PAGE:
Roast Turkey With Fenland Celery, Walnut & Sausage Stuffing



  • Butter, melted, plus extra for greasing
  • 1 kg (2 lb 4 oz) British turkey fillet
  • Salt and freshly ground black pepper, to taste
  • 12 to 16 rashers dry-cure smoked streaky bacon
  • For the Stuffing:
  • 450 g (1 lb) sausage meat
  • 6 shallots, peeled and diced finely
  • 4 sticks Fenland celery, diced
  • 75 g (2¾ oz) walnuts, chopped
  • 100 g (3½ oz) fresh breadcrumbs
  • 1 tbs chopped fresh sage leaves
  • 1 free range egg, beaten
  • To Serve: seasonal vegetables and trimmings of choice.
Recipe courtesy of Fenland Celery.

Christmas is the time of the year when we traditionally trot out our best turkey recipes.

Your family will love this one, even if you decide not to try it on the big day!


  1. Pre-heat oven to 180 deg. C., 350 deg. F., Gas Mark 5. Butter a large roasting tin.
  2. Cut open the fillet and beat it with a wooden mallet until it is has increased in size by a third – be careful not to make any holes in the meat. Brush some of the melted butter over the turkey and season with salt and pepper.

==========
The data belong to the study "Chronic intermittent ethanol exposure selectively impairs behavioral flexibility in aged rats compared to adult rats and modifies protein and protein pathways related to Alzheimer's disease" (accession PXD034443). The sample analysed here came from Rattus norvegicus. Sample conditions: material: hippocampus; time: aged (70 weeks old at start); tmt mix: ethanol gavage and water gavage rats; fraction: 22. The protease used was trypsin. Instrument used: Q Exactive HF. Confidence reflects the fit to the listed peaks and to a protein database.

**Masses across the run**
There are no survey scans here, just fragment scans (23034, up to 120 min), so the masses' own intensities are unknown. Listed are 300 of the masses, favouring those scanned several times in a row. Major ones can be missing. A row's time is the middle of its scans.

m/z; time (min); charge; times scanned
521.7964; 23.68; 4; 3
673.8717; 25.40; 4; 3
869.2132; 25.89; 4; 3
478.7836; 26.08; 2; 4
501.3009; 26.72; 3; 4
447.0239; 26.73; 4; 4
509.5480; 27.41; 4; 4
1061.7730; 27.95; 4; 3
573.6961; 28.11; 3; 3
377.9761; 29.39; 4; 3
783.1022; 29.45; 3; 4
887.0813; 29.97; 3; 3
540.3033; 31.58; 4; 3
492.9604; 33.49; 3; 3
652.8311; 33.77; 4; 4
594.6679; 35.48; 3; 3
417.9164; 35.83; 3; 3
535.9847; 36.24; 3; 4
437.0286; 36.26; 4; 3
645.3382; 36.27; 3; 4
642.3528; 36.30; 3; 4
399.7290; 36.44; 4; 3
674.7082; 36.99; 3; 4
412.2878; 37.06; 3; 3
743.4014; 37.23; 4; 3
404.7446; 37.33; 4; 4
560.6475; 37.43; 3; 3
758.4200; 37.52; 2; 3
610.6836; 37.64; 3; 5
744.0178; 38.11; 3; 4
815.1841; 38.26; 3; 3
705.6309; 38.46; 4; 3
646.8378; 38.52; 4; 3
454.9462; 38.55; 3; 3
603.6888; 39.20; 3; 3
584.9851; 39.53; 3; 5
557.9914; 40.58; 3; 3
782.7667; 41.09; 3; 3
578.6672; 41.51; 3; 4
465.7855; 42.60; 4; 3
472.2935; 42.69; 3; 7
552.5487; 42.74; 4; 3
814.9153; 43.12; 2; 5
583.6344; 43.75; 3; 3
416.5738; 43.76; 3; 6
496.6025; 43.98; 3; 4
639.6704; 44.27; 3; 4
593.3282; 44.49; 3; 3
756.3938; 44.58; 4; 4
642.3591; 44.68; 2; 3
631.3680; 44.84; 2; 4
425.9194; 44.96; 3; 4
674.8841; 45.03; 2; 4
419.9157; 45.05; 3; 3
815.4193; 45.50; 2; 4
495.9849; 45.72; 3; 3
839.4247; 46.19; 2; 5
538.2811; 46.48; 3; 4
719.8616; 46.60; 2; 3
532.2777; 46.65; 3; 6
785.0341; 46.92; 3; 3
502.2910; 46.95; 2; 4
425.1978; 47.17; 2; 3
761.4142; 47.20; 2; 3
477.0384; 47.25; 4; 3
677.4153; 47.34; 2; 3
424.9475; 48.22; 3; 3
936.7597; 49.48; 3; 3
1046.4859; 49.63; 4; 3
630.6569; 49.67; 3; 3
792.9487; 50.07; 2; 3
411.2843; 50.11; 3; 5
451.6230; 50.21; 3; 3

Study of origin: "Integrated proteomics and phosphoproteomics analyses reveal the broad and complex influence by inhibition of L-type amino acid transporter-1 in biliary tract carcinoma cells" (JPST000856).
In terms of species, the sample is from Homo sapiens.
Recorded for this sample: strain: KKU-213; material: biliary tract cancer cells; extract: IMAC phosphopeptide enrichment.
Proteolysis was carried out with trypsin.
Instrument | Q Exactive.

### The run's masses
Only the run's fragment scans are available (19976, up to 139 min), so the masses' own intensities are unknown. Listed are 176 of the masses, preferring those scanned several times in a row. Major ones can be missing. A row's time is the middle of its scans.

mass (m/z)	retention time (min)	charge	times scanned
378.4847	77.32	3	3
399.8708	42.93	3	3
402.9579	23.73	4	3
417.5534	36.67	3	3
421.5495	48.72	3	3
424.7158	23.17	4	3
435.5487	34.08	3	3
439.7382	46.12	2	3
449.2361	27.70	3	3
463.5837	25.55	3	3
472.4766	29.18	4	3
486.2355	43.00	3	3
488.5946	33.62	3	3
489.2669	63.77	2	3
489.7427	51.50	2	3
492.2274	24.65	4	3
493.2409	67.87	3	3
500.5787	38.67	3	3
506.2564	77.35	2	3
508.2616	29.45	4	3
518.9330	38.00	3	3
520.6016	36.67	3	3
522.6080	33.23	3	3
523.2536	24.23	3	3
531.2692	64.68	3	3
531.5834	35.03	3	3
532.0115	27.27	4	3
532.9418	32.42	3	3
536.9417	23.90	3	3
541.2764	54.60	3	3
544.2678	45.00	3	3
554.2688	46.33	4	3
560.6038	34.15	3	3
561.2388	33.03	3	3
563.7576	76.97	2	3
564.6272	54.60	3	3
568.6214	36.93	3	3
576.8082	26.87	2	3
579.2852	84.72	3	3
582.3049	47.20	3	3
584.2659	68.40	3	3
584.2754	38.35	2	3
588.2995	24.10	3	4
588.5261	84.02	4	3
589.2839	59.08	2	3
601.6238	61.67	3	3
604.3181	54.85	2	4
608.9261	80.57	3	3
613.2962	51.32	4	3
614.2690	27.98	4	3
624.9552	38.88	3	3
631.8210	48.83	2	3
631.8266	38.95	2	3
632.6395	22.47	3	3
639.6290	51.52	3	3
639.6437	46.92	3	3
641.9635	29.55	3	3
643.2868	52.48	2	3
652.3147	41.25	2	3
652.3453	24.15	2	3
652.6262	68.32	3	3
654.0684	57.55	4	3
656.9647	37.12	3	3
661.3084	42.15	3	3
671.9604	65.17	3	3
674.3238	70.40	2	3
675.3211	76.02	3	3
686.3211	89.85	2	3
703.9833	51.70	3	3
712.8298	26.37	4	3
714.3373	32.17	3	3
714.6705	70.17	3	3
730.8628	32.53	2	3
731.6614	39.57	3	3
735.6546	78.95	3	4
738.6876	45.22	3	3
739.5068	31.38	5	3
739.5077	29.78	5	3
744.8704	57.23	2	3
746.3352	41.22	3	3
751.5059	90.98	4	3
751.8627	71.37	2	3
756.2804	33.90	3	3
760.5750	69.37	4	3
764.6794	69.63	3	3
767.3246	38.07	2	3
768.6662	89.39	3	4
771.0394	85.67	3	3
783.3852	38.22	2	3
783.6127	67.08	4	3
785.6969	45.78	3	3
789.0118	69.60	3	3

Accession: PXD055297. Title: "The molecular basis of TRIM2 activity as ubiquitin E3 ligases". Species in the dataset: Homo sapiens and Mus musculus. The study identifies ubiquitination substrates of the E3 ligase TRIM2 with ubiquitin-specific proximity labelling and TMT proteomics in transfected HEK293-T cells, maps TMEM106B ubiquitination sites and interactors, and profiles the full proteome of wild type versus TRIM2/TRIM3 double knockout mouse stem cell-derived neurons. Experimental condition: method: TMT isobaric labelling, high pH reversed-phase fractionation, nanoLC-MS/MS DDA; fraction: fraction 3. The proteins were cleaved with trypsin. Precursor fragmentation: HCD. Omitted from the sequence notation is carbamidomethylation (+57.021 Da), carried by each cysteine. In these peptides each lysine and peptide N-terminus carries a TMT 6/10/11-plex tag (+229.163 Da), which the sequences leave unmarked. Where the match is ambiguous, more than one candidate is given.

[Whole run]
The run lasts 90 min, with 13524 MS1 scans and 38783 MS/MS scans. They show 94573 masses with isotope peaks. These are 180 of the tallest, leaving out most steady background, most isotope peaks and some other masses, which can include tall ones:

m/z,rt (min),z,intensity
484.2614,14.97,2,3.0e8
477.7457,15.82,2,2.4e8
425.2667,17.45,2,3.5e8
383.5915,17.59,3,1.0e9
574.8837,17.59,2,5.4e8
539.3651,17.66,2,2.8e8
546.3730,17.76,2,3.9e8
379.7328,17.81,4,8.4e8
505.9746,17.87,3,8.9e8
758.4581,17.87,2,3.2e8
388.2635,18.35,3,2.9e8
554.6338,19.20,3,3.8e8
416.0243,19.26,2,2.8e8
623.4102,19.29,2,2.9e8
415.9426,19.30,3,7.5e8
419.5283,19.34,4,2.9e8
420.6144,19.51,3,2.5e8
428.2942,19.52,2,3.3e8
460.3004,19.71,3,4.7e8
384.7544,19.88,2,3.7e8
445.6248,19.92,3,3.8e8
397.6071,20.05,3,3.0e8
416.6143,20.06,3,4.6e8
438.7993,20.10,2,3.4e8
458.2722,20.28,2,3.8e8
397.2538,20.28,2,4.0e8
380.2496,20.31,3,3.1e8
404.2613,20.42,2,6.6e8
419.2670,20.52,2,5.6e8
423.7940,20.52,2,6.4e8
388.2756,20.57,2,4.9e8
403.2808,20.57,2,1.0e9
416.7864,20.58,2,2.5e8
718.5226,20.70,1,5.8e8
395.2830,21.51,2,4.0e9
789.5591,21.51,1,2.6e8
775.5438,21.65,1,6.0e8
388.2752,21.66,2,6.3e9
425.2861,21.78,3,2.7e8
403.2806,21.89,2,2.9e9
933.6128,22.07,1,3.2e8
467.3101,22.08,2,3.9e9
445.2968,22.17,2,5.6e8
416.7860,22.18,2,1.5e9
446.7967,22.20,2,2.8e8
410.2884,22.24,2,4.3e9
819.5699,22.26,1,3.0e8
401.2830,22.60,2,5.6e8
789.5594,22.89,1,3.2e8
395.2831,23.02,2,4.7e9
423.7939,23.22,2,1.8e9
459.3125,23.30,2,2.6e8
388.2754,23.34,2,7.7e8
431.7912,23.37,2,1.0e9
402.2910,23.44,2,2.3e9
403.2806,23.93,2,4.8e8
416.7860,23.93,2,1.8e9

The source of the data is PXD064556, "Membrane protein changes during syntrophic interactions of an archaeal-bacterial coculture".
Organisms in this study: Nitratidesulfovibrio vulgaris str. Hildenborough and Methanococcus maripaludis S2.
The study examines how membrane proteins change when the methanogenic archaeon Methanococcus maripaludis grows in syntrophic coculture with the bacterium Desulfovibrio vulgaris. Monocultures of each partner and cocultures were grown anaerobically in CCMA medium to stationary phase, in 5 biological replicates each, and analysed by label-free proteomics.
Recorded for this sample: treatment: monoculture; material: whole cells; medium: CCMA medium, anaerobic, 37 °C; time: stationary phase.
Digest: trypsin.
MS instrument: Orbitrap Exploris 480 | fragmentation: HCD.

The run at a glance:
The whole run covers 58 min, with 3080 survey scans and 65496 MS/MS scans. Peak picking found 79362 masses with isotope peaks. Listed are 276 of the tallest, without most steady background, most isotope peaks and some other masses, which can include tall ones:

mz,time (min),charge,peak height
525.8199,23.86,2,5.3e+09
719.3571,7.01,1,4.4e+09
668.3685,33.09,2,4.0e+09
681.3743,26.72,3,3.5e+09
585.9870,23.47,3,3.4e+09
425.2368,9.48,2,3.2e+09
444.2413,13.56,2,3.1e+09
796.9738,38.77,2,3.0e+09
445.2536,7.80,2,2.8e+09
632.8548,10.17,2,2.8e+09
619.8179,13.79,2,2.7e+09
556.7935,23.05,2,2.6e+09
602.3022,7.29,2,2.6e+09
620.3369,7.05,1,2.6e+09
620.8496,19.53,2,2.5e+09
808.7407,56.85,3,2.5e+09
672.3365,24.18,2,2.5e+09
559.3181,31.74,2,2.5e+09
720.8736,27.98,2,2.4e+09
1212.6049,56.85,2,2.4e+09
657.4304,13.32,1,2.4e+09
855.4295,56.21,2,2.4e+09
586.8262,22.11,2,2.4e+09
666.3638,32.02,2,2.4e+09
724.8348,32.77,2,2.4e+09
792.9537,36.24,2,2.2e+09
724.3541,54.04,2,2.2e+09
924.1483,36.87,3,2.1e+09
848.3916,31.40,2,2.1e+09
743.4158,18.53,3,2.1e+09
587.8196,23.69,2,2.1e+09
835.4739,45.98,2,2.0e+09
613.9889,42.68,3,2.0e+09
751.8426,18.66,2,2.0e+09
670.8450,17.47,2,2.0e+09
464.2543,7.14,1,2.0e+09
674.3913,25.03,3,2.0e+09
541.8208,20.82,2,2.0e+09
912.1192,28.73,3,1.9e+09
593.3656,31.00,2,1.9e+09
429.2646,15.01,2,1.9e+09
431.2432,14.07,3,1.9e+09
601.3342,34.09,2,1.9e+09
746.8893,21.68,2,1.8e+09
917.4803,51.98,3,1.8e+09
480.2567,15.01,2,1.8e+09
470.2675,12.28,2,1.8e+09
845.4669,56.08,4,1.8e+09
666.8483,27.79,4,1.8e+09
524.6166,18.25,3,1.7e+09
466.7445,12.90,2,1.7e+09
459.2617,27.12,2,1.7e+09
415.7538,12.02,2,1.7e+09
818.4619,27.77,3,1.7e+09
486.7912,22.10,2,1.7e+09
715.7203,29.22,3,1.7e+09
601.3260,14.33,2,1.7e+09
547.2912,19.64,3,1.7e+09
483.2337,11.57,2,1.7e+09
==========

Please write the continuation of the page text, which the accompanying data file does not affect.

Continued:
3. Mix all the stuffing ingredients together and season with salt and pepper.
  4. Make a long sausage shape with the stuffing mixture and place it in the middle of the turkey fillet. Roll the turkey meat around to cover all the stuffing.
  5. Carefully wrap the streaky bacon around the rolled turkey fillet, tucking the ends underneath. Weigh the stuffed rolled fillet to calculate the cooking time.
  6. Using a spatula, lift the stuffed turkey fillet into the buttered roasting tin. Tuck any stray pieces of bacon underneath if necessary.
  7. Add 6 tablespoons of water and cover with tinfoil before roasting in the pre-heated oven for 40 minutes per kilo plus 20 minutes (so a kilo will take one hour to cook). Remove the foil for the last 15 to 20 minutes of cooking to allow the bacon to crisp up.
  8. Allow to stand, loosely covered in tinfoil, for 10 to 15 minutes before cutting into slices and serving with seasonal vegetables and potatoes. (The juices from the roasting tin can be made into gravy.)

We can practically smell it already.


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